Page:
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I started with this article on Stanford’s MBA site about “the secret to finding long-term career satisfaction” (noble goal, right?) and was instantly turned off because it’s written by a career coach/consultant, which seems like maybe it’s a snake oil profession. But hey, I pressed onward — gotta embrace those new viewpoints — and it made some good points, specifically this one:

“Incremental efforts add up,” says Melcher. “You don’t have to do a big dramatic thing to make progress. What you do every day matters more than what you do once in a while. Like compound interest, if you make steady progress of your goals, you can get somewhere.” He says to take an activity or a goal, divide it into its component parts, then spend 20 minutes a day or less working on it. “I would hold that everybody has 20 minutes. I had 20 minutes today where I didn’t really need to look on social media or check the New York Times. I could have made some small effort toward something.”

Yep. Now let’s start to get real.

The numbers

Employee tenure is about 48 months right now in North America for jobs across multiple industries. If you enter a place tomorrow, you’ll probably be gone before today in 2022. That’s just based on your decision-making and potential moves — remember that companies have no baseline for being loyal to you either, and you can get dropped at a moment’s notice if revenue erodes.

Let’s say you start working at 22 and need to work to 76 to get it really popping in retirement. White-collar-wise, that’s what, 54 years? Divide by 48 months, or four years. You’ll probably have to do the career shift dance about 12–13 times. That feels high, right? It’s not. I’m 37 and I’ve probably already done it six to eight times. I’m sure I’ll hit 12.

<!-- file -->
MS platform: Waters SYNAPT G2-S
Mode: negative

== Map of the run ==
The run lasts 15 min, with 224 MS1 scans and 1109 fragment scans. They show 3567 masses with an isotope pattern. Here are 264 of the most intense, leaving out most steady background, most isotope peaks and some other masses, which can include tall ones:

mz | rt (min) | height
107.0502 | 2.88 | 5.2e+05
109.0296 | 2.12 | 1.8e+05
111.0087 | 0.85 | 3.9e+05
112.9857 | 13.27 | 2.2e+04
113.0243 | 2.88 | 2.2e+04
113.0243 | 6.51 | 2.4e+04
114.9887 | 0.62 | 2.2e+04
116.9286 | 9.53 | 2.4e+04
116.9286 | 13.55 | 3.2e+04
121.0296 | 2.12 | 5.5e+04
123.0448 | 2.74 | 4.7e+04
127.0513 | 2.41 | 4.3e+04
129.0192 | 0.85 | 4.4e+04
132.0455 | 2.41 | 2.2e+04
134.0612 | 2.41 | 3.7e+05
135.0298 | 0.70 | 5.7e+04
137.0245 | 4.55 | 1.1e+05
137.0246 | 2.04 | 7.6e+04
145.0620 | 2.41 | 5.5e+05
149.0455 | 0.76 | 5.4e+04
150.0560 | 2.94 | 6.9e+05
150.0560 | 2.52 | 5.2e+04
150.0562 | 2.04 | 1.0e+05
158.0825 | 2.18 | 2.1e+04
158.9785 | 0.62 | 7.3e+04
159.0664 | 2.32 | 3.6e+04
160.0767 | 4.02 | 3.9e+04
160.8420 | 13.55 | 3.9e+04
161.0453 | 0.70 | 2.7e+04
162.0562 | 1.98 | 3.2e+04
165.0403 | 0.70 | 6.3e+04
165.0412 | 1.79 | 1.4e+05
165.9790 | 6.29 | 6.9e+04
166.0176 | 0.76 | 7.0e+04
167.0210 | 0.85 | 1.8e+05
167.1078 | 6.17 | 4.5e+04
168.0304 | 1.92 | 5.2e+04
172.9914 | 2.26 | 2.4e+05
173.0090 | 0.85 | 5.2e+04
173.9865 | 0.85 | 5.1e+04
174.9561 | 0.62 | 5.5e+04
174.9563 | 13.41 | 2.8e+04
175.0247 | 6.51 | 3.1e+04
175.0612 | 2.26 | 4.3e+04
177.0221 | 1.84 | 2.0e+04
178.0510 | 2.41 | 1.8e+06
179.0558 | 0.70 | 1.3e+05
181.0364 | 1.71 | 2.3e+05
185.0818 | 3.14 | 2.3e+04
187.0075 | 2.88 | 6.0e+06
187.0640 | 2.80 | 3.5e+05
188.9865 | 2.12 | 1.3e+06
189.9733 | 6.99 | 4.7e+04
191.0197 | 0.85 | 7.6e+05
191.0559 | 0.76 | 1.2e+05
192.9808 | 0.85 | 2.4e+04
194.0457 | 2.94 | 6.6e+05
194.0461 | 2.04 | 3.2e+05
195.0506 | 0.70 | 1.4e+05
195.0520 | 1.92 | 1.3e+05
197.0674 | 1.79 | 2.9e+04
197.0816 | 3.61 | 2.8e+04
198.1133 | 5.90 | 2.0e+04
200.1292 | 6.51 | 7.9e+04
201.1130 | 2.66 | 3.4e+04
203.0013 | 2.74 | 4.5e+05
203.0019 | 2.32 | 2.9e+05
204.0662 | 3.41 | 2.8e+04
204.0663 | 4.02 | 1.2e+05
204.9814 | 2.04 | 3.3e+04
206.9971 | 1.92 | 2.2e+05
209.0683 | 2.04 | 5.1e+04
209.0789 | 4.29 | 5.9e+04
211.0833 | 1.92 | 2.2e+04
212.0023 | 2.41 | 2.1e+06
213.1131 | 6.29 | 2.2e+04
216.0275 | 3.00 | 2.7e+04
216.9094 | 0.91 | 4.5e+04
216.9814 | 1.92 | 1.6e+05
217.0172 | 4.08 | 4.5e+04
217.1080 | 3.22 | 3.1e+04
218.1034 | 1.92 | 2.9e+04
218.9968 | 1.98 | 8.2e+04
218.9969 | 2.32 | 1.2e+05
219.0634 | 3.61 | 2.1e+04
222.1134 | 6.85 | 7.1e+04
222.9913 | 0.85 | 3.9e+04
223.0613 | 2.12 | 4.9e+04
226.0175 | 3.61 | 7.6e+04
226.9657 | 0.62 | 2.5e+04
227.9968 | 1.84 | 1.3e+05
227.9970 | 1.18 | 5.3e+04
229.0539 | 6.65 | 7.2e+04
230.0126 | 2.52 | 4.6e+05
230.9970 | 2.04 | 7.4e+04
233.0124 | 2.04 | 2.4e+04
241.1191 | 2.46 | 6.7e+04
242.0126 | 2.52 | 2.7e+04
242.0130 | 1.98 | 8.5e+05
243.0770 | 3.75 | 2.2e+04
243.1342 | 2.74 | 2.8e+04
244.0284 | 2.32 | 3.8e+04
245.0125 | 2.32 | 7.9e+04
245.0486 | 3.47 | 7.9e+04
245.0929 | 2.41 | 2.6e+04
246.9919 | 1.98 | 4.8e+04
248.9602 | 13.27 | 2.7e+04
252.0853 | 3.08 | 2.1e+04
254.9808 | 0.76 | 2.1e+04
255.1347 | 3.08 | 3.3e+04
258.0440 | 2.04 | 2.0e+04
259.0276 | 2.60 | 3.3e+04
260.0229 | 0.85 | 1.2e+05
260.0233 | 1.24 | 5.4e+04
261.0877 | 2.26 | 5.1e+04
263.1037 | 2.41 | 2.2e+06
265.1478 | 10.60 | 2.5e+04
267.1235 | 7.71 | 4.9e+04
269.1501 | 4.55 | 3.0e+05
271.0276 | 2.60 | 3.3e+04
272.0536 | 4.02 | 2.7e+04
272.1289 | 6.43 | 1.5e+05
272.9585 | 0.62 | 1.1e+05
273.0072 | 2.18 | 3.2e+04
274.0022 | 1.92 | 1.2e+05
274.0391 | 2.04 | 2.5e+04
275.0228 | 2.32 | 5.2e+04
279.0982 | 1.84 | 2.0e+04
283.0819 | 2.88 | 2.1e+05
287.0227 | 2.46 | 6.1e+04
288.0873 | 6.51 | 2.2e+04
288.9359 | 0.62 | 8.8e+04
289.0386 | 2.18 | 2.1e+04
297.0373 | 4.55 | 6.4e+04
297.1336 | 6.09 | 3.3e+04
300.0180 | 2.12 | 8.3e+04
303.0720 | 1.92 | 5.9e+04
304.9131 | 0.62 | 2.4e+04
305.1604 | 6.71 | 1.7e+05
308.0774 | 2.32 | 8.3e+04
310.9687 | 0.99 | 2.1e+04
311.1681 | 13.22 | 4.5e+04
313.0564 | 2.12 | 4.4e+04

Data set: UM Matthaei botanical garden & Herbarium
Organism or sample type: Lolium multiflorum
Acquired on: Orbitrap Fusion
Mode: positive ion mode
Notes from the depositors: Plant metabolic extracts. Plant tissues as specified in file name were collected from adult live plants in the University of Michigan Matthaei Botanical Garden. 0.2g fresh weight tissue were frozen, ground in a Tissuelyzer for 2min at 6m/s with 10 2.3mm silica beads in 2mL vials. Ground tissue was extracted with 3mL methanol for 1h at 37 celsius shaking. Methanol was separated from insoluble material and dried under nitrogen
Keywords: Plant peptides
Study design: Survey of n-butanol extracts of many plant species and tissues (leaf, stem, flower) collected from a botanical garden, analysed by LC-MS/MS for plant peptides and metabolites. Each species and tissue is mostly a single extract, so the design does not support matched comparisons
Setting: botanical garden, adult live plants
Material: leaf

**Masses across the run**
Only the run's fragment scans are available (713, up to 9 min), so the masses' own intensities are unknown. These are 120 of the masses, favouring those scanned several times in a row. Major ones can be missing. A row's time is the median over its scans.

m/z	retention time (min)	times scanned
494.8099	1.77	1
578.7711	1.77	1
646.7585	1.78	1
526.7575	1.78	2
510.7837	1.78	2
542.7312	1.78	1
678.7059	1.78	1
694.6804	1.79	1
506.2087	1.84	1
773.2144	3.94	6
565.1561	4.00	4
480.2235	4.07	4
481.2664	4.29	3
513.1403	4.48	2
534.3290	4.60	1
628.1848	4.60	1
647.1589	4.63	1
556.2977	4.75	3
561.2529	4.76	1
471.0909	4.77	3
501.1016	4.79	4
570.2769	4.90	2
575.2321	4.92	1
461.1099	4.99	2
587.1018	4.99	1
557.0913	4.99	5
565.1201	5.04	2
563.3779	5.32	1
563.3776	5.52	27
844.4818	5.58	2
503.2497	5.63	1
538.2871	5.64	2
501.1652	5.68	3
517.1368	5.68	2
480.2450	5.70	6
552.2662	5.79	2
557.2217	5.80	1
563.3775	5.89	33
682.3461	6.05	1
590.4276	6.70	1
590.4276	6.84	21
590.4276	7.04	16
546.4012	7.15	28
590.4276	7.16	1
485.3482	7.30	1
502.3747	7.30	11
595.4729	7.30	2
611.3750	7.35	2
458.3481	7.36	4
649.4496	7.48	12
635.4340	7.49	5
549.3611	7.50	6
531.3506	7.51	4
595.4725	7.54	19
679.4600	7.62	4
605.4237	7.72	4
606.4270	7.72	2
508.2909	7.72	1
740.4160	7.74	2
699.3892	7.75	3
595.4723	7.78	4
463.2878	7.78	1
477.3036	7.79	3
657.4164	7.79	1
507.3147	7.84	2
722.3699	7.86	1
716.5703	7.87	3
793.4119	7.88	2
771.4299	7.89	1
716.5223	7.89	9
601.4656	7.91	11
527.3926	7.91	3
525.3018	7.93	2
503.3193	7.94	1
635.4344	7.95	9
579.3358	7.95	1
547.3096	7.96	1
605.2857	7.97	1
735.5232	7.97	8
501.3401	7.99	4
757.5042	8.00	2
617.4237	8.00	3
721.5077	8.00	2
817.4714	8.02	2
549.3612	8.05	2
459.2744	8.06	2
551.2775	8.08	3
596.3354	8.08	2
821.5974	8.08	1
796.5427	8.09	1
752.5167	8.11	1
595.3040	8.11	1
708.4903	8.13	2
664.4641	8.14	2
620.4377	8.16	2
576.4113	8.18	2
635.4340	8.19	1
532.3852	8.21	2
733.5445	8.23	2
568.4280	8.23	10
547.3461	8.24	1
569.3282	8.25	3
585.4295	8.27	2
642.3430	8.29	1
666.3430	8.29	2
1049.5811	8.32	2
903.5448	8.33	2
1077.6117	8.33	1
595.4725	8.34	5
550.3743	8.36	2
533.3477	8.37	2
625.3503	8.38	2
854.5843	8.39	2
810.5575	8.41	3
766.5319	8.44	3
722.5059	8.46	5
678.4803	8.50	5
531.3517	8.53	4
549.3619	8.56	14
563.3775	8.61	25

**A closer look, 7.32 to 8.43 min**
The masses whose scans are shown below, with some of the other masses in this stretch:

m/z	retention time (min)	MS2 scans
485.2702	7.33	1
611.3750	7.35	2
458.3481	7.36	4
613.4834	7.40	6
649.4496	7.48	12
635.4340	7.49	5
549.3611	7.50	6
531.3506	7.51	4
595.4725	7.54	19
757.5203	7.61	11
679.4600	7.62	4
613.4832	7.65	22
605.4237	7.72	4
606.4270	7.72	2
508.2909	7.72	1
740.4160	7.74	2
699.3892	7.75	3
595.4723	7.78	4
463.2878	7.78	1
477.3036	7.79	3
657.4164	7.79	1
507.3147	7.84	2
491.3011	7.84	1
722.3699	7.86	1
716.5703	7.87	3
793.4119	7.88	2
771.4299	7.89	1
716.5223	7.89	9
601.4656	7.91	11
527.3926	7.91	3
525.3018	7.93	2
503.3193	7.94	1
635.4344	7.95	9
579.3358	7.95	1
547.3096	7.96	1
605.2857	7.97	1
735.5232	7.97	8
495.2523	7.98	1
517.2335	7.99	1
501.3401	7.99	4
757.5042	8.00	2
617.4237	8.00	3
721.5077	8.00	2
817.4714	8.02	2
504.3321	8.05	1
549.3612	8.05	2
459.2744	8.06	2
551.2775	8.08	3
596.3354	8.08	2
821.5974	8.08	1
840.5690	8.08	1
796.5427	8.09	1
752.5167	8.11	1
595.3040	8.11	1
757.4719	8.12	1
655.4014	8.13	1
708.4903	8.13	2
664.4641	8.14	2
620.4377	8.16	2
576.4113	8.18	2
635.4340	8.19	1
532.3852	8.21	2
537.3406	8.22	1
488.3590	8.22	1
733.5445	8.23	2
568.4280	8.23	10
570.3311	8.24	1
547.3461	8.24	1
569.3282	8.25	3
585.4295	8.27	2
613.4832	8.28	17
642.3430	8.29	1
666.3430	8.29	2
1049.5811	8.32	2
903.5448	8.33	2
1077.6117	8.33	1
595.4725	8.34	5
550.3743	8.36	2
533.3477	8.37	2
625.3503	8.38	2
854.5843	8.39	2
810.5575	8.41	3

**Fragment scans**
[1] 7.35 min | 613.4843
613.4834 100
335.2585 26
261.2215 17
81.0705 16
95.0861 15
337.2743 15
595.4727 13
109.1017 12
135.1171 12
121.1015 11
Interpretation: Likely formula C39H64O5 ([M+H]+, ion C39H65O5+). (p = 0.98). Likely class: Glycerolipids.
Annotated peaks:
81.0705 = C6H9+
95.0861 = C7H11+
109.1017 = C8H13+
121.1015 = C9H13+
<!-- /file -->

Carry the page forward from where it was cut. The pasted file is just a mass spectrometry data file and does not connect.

The health argument

We often treat our careers like we do our health — until there’s a problem (cancer or layoff, etc.), we kinda don’t even think about it that much. This is folly. That’s where the 20 minutes comes in above. I know everyone likes to say how slammed they are and they can’t breathe all day, but everyone has 20 minutes. It’s there. You can find it. Scroll through Instagram less, naw mean? Don’t wait on line at Starbucks.

In those 20 minutes a day, here’s what you can do:

  • Email old colleagues
  • Sign up for a Saturday morning yoga deal
  • Go downstairs to a hotel bar if you’re traveling
  • Write something on Medium about a passion of yours
  • Etc.

All these things can be done in about 20–30 minutes and they all put you in spots to have conversations or advance relationships to build out your career. That way, when the shit does hit the fan, you will be more prepared for it.

The pipeline concept

Any good sales guy is like “These are in the bag, I’m working these, these need to be brought along, etc.”

Jobs/careers are the same way. You’ll burn out at some places, flame out at others, and be a victim of terrible management at a third. We’ve all been down these different roads.

So view your career as a pipeline. What’s next? What’s three steps out? Who do you need to get in the orbit of to make the “three steps out” one happen?

When you’re freelance and money can ebb/flow, you literally need to think about this stuff every single day, if not every hour. I do. I try to pipeline everything, including places I’d be interested in maybe going full-time at some point. Then figure out how to get in front of those people that could make that a reality. Build out the relationships, 20 minutes at a time. Make that pipeline so that when a crisis hits, you’ve got Plans A through F ready to roll.

It doesn’t take that much time, honestly — 20 mins/day, as noted. And even though there is always something more urgent that might come up, and the great struggle of time management is urgency vs. importance, remember: this stuff is important, so set aside the time for it.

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Blogging, largely about work and how to improve it. How I make (some) money:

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